System Use and Interpersonal Communication in the General Practice Consultation: Preliminary Observations


Introduction Computing technologies are commonly employed as their users discuss either the task at hand or unrelated matters with co-present colleagues, clients, customers or other individuals. As yet, however, there is relatively little research concerning the relationship between system use and interpersonal communication in such environments. Research in HCI has largely been confined to a single user carrying out tasks on a personal workstation. Moreover, those studies which have focussed on the use of systems within socio-interactional environments have been primarily concerned with using the conversations of the participants as a resource for analyzing human-computer interaction (e.g. Suchman 1977; Thomas and Norman 1990). As such, they have shed little light of the ways in which system use and communicative conduct may be coordinated and shaped by reference to each other. As part of a programme of research concerning this issue, we are conducting a study of the use of new technologies in consultations between doctors and patients in an inner city medical practice. In examining the relationship between human-computer interaction and interpersonal communication, the study is addressing two interrelated questions: (1) the extent to which the technology shapes and mediates communication between doctor and patient; and (2) the extent to which use of the system is embedded in and coordinated with the doctors interaction with the patient. 2 The observations that follow concern the first of these topics, focusing on the communicative conduct of patients while the system is being used by the doctor to issue a prescription. The project has revealed that patient's recurrently coordinate their actions with visible and audible features of the use and operation of the system. In this paper, I illustrate this by considering cases in which patients produce unsolicited turns at talk 1 while a prescription is being issued, either to raise issues concerning the prescription per se or to introduce unrelated topics (concerning, for example, other complaints, social issues, or problems encountered by members of their family). Subsequently, I discuss some of the potential design implications of the findings and suggest that the linkage between human-computer interaction and face-to-face interpersonal communication raises important issues for the field of HCI. Data consist of video recordings of consultations conducted by five practitioners before and after the introduction of the technology. A t present, the data corpus comprises recordings of approximately 100 consultations before the introduction of the computer and 100 since. The latter have been …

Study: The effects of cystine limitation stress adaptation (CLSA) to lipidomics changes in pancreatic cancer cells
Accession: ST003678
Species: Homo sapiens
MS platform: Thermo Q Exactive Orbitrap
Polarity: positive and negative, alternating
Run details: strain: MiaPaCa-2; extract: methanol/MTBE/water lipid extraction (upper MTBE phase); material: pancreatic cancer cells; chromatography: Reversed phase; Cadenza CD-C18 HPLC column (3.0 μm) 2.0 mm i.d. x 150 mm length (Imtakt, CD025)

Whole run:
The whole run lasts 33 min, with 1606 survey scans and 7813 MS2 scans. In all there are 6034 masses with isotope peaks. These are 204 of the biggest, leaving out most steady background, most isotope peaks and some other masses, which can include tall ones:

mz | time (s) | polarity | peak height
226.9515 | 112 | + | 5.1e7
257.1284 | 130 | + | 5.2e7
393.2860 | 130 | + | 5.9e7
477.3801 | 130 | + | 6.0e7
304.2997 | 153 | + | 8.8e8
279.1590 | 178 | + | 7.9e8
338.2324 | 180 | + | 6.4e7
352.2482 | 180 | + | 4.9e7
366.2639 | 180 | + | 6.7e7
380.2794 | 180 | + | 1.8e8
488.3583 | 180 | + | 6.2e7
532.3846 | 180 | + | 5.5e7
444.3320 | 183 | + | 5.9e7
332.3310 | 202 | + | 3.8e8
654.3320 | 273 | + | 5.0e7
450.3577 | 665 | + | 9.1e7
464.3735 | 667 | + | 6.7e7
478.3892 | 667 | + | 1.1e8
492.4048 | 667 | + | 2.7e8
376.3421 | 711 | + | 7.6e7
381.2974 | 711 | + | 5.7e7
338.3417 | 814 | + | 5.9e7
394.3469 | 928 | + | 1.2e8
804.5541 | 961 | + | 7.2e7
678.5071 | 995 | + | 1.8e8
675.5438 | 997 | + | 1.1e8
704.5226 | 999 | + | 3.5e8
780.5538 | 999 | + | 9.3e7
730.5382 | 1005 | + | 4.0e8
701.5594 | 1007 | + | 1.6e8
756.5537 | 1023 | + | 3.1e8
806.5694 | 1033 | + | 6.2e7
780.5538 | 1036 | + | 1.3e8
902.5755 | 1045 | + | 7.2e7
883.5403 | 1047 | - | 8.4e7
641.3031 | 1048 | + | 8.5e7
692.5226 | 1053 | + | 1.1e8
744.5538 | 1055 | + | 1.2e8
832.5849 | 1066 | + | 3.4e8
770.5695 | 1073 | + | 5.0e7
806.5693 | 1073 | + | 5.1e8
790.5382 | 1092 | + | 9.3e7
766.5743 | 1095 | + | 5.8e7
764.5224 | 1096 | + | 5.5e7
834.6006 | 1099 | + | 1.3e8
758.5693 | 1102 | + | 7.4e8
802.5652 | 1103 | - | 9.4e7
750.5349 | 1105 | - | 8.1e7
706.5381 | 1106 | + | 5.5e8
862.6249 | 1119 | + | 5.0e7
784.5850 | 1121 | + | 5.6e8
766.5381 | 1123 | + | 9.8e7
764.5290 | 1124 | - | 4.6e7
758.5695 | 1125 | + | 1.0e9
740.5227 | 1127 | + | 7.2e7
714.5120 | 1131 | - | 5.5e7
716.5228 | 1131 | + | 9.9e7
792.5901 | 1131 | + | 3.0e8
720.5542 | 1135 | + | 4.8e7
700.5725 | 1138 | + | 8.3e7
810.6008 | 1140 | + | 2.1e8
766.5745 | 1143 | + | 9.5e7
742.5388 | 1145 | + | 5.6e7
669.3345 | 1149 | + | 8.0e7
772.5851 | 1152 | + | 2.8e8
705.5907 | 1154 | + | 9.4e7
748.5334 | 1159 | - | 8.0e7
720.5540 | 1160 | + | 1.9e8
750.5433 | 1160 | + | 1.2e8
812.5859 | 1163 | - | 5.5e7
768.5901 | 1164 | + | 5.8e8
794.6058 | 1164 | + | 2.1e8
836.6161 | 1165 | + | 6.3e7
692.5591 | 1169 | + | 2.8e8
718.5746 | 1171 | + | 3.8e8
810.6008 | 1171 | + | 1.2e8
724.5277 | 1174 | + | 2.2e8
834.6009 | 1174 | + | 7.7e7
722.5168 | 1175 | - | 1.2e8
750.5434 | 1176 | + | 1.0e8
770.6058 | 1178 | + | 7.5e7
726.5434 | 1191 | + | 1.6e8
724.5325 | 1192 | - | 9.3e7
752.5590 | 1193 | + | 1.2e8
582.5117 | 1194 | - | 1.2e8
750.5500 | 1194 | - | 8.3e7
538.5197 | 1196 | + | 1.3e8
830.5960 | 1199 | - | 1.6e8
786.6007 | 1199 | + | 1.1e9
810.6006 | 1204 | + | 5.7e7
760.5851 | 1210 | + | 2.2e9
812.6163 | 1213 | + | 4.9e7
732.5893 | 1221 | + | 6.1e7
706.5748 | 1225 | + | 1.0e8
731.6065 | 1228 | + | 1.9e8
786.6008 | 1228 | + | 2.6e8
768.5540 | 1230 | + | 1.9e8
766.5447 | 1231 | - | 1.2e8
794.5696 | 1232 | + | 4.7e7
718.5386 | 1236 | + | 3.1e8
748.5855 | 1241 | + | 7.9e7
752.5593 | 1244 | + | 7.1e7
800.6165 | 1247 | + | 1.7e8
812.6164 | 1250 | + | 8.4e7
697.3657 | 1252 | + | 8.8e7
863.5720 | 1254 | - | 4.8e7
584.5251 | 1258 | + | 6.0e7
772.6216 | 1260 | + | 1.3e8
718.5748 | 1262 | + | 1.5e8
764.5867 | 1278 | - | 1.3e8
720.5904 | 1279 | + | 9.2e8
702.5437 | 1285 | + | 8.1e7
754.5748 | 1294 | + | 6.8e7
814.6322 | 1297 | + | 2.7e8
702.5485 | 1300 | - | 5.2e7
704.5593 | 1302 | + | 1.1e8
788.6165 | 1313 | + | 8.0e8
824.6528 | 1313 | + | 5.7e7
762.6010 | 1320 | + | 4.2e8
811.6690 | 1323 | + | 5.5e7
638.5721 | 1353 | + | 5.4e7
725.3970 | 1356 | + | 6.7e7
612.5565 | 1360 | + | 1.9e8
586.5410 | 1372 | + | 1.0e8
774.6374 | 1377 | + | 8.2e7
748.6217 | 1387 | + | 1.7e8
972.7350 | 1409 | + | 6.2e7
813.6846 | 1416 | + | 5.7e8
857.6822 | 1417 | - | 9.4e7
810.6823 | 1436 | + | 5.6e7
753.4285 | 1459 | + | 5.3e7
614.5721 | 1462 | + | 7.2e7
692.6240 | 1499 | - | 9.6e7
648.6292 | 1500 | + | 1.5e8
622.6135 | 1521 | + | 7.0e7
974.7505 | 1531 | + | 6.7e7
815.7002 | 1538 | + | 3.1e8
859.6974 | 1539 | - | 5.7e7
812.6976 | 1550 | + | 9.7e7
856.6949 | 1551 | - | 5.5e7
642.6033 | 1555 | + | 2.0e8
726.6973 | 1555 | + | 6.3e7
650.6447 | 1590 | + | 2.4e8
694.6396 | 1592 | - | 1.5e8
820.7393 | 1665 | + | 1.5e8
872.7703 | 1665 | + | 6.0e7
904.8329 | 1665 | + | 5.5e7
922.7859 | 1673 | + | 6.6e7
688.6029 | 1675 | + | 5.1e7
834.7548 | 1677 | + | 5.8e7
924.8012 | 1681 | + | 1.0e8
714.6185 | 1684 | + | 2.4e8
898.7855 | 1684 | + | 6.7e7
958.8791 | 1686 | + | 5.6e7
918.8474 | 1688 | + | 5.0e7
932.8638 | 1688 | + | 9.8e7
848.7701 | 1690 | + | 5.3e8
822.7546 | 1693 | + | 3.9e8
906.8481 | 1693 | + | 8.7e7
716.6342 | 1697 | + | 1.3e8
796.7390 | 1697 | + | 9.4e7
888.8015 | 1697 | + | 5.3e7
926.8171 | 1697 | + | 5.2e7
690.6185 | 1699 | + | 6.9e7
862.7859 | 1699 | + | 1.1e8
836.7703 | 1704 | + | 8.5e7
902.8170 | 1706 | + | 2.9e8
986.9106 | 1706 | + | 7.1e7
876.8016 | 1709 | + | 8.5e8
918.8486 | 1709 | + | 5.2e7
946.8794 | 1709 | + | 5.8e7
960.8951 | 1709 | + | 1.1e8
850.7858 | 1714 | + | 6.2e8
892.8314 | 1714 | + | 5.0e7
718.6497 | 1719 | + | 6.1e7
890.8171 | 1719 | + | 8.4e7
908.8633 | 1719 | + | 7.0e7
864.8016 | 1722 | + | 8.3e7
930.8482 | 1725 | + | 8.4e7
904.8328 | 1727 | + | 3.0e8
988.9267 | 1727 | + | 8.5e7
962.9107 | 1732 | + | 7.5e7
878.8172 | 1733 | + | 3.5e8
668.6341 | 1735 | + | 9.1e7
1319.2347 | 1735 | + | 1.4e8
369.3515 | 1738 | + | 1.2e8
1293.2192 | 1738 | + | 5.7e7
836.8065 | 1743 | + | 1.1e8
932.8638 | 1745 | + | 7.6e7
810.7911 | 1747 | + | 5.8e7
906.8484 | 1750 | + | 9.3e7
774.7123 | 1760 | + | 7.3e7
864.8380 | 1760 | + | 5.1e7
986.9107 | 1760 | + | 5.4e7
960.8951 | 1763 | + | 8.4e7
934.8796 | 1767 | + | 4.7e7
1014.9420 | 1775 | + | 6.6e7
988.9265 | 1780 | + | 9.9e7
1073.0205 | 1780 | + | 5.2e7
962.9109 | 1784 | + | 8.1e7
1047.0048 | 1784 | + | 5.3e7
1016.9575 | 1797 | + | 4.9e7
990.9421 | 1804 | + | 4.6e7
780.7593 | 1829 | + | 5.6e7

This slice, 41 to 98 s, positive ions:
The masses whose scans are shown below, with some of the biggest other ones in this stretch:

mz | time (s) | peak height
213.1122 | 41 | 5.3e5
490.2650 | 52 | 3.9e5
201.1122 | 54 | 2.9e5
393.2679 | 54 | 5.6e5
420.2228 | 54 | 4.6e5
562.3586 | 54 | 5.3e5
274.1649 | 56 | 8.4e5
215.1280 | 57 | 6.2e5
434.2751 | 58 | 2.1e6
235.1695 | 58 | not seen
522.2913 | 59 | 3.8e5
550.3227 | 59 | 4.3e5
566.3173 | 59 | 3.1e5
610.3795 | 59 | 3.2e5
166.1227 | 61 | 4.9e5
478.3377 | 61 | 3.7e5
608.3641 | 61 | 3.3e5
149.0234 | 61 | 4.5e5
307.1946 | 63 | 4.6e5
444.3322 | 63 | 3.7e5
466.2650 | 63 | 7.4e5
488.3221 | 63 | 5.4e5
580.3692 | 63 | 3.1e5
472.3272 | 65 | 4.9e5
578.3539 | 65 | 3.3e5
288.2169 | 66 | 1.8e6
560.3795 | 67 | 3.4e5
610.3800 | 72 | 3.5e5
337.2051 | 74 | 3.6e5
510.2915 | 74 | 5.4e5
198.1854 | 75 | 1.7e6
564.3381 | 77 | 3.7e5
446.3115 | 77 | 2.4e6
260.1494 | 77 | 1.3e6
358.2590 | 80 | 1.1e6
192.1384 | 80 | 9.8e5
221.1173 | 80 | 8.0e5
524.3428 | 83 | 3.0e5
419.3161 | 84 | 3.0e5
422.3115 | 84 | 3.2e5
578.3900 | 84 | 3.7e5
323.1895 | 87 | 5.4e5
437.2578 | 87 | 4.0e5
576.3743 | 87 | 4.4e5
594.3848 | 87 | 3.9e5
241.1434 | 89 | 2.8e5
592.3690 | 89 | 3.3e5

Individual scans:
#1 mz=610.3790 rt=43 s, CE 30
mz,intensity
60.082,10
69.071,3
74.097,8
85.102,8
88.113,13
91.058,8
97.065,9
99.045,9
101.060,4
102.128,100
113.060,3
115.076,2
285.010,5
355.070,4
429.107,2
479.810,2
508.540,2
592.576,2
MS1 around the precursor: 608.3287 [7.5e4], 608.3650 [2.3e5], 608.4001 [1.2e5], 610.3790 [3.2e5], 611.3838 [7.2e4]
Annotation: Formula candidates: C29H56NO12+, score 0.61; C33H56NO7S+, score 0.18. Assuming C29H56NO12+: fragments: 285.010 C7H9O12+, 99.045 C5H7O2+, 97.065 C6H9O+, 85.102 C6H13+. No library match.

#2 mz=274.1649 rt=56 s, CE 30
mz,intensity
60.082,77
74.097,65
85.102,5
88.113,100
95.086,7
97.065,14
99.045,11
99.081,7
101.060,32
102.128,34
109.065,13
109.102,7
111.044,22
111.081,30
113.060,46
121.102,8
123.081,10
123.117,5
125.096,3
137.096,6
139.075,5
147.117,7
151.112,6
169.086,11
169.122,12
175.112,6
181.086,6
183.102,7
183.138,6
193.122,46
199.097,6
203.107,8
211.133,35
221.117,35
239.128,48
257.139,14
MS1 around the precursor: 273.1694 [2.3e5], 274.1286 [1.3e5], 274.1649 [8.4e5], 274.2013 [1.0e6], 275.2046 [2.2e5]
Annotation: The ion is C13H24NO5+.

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@inproceedings{Greatbatch1992SystemUA, title={System Use and Interpersonal Communication in the General Practice Consultation: Preliminary Observations}, author={David Greatbatch}, year={1992} }